I am afraid there is an error in your article on the Reflex IV. Unlike earlier Retinas (IIc, IIC, IIIc, IIIC and Retina Reflex) the entire lens was replaceable on the Reflex II, IV, S and Retina IIIS. The Compur shutter is behind the lens in the camera body. This less efficient than a between the lens shutter, but it allowed a higher flash sync speed than could be obtained from a focal plane shutter.

    Kodak made a number of interchangeable lenses for the these cameras ranging from 28mm to 200mm. For some reason Kodak made different lenses for sale in Europe and America. Although unlike the earlier front element lenses these could be used in any of the cameras regardless of where it was manufactured.

    The Retina IIIc was first “good” camera (I was 16 at the time). The 50mm lenses on that camera (which I still have) is one of the best lenses I have ever used – that includes Leica!

    Happy collecting.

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    • Thank you for the correction, which I have made in the post. As you can see, I had some trouble always getting the best results with my Reflex IV, but perhaps I just needed to keep trying.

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      • eppaar says:

        A few followup comments:
        1) There were 15 lenses made for the Reflex II, IV, S and the Retina IIIS. About half were made by Rodenstock.
        2) Your over exposure problems are probably due to a “slow” shutter. The camera is 50 years old and could use a CLA.
        3) I found the lenses for the entire Retina series some of the best I have ever used. With reason the Retinas were known as “The poor man’s Leica”.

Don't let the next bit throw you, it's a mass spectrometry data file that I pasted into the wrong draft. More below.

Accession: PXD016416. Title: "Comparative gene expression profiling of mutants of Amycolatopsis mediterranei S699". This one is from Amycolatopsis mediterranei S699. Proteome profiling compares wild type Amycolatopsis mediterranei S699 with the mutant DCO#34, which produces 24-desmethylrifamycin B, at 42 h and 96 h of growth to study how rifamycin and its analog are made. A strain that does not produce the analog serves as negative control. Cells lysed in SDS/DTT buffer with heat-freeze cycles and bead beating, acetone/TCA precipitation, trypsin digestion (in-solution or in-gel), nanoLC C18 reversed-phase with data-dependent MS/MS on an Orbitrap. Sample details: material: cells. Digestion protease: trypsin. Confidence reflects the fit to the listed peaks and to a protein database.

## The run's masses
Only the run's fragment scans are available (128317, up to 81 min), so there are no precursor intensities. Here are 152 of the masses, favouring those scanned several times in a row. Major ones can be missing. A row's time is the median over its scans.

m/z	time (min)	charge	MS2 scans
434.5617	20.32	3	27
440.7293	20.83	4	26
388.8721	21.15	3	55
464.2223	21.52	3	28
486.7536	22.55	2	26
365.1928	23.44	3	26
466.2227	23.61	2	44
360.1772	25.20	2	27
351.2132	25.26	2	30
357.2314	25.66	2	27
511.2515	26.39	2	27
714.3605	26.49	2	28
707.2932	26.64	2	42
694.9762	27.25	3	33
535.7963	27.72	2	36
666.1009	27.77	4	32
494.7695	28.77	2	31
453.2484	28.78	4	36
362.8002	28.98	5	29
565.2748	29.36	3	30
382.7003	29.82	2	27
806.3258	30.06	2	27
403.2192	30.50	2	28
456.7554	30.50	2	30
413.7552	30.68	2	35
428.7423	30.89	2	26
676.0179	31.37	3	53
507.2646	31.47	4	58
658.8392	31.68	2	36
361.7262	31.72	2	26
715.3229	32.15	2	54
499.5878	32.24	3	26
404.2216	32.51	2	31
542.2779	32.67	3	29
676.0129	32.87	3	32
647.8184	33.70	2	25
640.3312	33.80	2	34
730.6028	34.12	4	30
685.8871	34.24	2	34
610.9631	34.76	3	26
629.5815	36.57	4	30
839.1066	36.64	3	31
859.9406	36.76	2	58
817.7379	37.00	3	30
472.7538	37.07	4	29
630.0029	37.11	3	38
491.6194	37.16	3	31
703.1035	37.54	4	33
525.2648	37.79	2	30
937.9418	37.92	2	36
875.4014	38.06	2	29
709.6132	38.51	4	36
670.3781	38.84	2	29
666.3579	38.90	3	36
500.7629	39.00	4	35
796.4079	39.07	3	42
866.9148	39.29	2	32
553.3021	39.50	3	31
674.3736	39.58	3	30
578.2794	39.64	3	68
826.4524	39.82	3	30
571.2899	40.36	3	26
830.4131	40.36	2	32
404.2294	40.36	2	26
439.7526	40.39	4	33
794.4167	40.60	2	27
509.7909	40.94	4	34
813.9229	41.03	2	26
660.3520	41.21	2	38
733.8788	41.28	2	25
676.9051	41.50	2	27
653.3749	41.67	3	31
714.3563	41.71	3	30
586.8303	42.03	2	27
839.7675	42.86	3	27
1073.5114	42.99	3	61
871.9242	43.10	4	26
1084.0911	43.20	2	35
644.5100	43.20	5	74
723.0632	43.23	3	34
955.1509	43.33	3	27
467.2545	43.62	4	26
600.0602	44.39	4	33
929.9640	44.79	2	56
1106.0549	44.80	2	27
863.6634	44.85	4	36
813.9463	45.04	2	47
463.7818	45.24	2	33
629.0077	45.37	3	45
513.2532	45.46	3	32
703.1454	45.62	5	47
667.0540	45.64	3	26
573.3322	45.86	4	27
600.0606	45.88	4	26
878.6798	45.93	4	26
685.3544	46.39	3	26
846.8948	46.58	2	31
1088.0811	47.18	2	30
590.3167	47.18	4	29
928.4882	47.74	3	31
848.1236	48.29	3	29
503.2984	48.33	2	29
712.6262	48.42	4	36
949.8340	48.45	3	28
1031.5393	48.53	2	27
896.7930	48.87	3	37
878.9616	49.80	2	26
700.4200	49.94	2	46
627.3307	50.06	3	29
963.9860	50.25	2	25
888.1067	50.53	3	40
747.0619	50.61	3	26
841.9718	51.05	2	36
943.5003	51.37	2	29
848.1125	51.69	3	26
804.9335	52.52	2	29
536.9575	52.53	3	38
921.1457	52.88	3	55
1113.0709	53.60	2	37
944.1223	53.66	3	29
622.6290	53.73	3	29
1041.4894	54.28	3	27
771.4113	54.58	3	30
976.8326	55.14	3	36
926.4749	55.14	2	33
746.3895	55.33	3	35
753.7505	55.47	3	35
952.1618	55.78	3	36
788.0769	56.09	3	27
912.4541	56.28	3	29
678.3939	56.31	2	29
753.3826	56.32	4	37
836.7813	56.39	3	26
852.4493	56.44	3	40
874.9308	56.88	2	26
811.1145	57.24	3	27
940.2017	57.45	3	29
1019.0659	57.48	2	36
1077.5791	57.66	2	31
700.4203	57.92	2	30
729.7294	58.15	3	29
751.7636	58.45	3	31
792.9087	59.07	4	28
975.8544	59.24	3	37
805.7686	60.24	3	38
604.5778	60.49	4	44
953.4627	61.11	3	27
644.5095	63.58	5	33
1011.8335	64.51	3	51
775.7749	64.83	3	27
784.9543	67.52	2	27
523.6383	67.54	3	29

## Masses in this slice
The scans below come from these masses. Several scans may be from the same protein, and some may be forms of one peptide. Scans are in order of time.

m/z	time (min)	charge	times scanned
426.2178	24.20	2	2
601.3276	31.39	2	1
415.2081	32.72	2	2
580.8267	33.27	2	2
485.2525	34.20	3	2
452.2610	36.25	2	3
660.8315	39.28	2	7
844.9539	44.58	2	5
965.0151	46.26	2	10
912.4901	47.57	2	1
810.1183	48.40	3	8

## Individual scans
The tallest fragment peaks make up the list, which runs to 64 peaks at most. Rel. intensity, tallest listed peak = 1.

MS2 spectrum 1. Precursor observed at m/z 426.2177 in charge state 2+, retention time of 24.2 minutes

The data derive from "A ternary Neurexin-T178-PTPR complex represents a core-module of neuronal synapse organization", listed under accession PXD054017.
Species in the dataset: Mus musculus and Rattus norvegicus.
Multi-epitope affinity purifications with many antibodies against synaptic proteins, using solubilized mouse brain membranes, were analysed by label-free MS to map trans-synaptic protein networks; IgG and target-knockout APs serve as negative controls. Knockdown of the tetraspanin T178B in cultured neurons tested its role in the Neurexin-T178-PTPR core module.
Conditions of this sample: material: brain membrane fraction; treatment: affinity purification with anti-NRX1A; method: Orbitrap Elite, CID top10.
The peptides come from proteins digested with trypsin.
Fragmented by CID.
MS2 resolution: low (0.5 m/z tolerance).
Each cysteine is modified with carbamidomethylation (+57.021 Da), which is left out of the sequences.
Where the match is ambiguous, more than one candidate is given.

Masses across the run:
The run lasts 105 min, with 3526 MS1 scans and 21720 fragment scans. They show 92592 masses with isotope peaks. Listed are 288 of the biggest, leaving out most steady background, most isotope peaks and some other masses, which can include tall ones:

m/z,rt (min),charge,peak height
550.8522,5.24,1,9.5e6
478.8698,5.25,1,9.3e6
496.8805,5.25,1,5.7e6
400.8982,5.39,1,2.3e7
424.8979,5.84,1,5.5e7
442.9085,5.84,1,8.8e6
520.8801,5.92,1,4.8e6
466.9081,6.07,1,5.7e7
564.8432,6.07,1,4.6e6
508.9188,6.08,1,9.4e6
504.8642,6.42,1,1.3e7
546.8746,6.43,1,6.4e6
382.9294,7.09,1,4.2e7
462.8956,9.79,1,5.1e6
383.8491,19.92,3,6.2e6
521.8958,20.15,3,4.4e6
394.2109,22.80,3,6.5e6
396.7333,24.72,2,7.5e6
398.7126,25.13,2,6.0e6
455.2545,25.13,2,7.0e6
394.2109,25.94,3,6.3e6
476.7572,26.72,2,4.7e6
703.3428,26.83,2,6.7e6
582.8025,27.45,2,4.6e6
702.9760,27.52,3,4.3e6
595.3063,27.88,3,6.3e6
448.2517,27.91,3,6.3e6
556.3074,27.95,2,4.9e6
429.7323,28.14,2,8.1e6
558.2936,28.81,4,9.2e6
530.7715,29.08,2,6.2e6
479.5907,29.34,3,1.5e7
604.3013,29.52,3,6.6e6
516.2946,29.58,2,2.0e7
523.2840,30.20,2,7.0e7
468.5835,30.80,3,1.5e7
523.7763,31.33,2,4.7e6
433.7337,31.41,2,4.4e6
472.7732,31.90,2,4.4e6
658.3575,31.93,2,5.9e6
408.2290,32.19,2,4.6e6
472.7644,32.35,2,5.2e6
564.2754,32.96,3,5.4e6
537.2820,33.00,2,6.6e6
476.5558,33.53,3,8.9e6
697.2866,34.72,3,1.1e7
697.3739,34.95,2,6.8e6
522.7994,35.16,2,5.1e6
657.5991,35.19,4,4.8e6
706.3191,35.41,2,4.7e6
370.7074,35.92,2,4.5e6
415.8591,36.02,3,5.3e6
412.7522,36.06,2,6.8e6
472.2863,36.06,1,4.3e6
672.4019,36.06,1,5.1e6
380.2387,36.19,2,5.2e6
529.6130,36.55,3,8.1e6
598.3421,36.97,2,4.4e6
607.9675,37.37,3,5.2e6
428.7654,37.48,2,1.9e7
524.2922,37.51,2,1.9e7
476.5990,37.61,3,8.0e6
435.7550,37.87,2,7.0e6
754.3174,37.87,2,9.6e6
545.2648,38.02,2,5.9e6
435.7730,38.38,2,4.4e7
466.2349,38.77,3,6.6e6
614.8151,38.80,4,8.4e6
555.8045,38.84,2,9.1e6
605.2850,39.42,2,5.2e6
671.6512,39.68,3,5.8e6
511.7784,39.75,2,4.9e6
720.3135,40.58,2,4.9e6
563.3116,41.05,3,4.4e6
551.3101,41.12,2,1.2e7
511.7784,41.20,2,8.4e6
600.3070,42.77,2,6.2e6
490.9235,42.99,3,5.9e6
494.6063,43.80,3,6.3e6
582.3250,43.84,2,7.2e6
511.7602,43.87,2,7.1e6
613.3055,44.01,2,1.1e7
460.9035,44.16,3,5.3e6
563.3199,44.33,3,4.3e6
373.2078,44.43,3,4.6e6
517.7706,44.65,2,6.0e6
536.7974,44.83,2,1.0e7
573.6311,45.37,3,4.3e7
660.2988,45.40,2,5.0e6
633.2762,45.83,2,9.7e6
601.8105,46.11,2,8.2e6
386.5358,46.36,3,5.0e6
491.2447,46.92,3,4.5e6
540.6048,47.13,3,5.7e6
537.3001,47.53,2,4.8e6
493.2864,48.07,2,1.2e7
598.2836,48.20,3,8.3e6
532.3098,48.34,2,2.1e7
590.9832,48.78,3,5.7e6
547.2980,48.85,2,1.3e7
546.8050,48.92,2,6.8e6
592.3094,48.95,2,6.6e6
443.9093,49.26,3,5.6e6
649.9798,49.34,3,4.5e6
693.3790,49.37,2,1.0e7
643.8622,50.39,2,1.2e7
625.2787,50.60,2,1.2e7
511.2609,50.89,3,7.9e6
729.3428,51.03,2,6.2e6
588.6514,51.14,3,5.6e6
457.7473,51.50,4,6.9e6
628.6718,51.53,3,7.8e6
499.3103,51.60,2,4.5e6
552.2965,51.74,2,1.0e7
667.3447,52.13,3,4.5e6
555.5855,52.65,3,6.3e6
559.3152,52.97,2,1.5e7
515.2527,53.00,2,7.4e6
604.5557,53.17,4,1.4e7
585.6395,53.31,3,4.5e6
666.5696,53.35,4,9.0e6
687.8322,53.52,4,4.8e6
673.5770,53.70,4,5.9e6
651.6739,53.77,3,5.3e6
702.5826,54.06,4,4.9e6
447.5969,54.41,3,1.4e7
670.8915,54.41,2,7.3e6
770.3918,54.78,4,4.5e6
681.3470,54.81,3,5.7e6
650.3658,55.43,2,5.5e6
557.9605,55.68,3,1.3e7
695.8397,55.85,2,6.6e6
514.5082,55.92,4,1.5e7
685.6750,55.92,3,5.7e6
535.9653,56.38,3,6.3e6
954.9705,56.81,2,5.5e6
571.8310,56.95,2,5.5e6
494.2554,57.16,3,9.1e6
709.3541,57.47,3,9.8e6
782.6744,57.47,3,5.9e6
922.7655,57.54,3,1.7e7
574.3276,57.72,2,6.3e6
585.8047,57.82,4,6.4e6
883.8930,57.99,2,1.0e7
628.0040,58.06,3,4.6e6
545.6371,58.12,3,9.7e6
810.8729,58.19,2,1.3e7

You might want to give your Reflex another chance.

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        • I think I’d rather find a Reflex that is in better condition before I invested in a CLA. But that said, I enjoy the usability of my Retina IIa much more, and it’s in full working condition. So when I want to satisfy my Retina desires, that’s the one I’ll reach for!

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        • eppaar says:

          There are two problems that the interchangeable lens Retinas develop. One, as you know, is a dead meter. Since they are selenium cell based unless they are kept in a cool dark place they will die. They also have a long cord connecting the aperture control wheel to the aperture ring. This cord frequently breaks. The answer is to do what you did and use an exposure meter or the Rule of 16. The one advantage of your Reflex is that it will take interchangeable lenses. All of the lenses, or at least the ones I own, are great.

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  7. Angie says:

    My Dad had one of these Kodak cameras, the IV, which I have inherited since he passed away. I’d love to try it out, but am honestly afraid of breaking it and like you have mentioned, the buttons and controls are different. Probably just need to do some research before I try it, but if you have any suggestions or comments about the way this camera works, I’d love to hear them!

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  8. I dropped the f 2.8/ 50mm Schneider-Kreuznach of my Retina Reflex S two days ago, but found a replacement lens for 90 € in small shop next to work. The price might seem a bit high, but the lens was “still” attached to a Reflex IV in great condition. Film is loaded, let’s see how she performs compared to her older sister…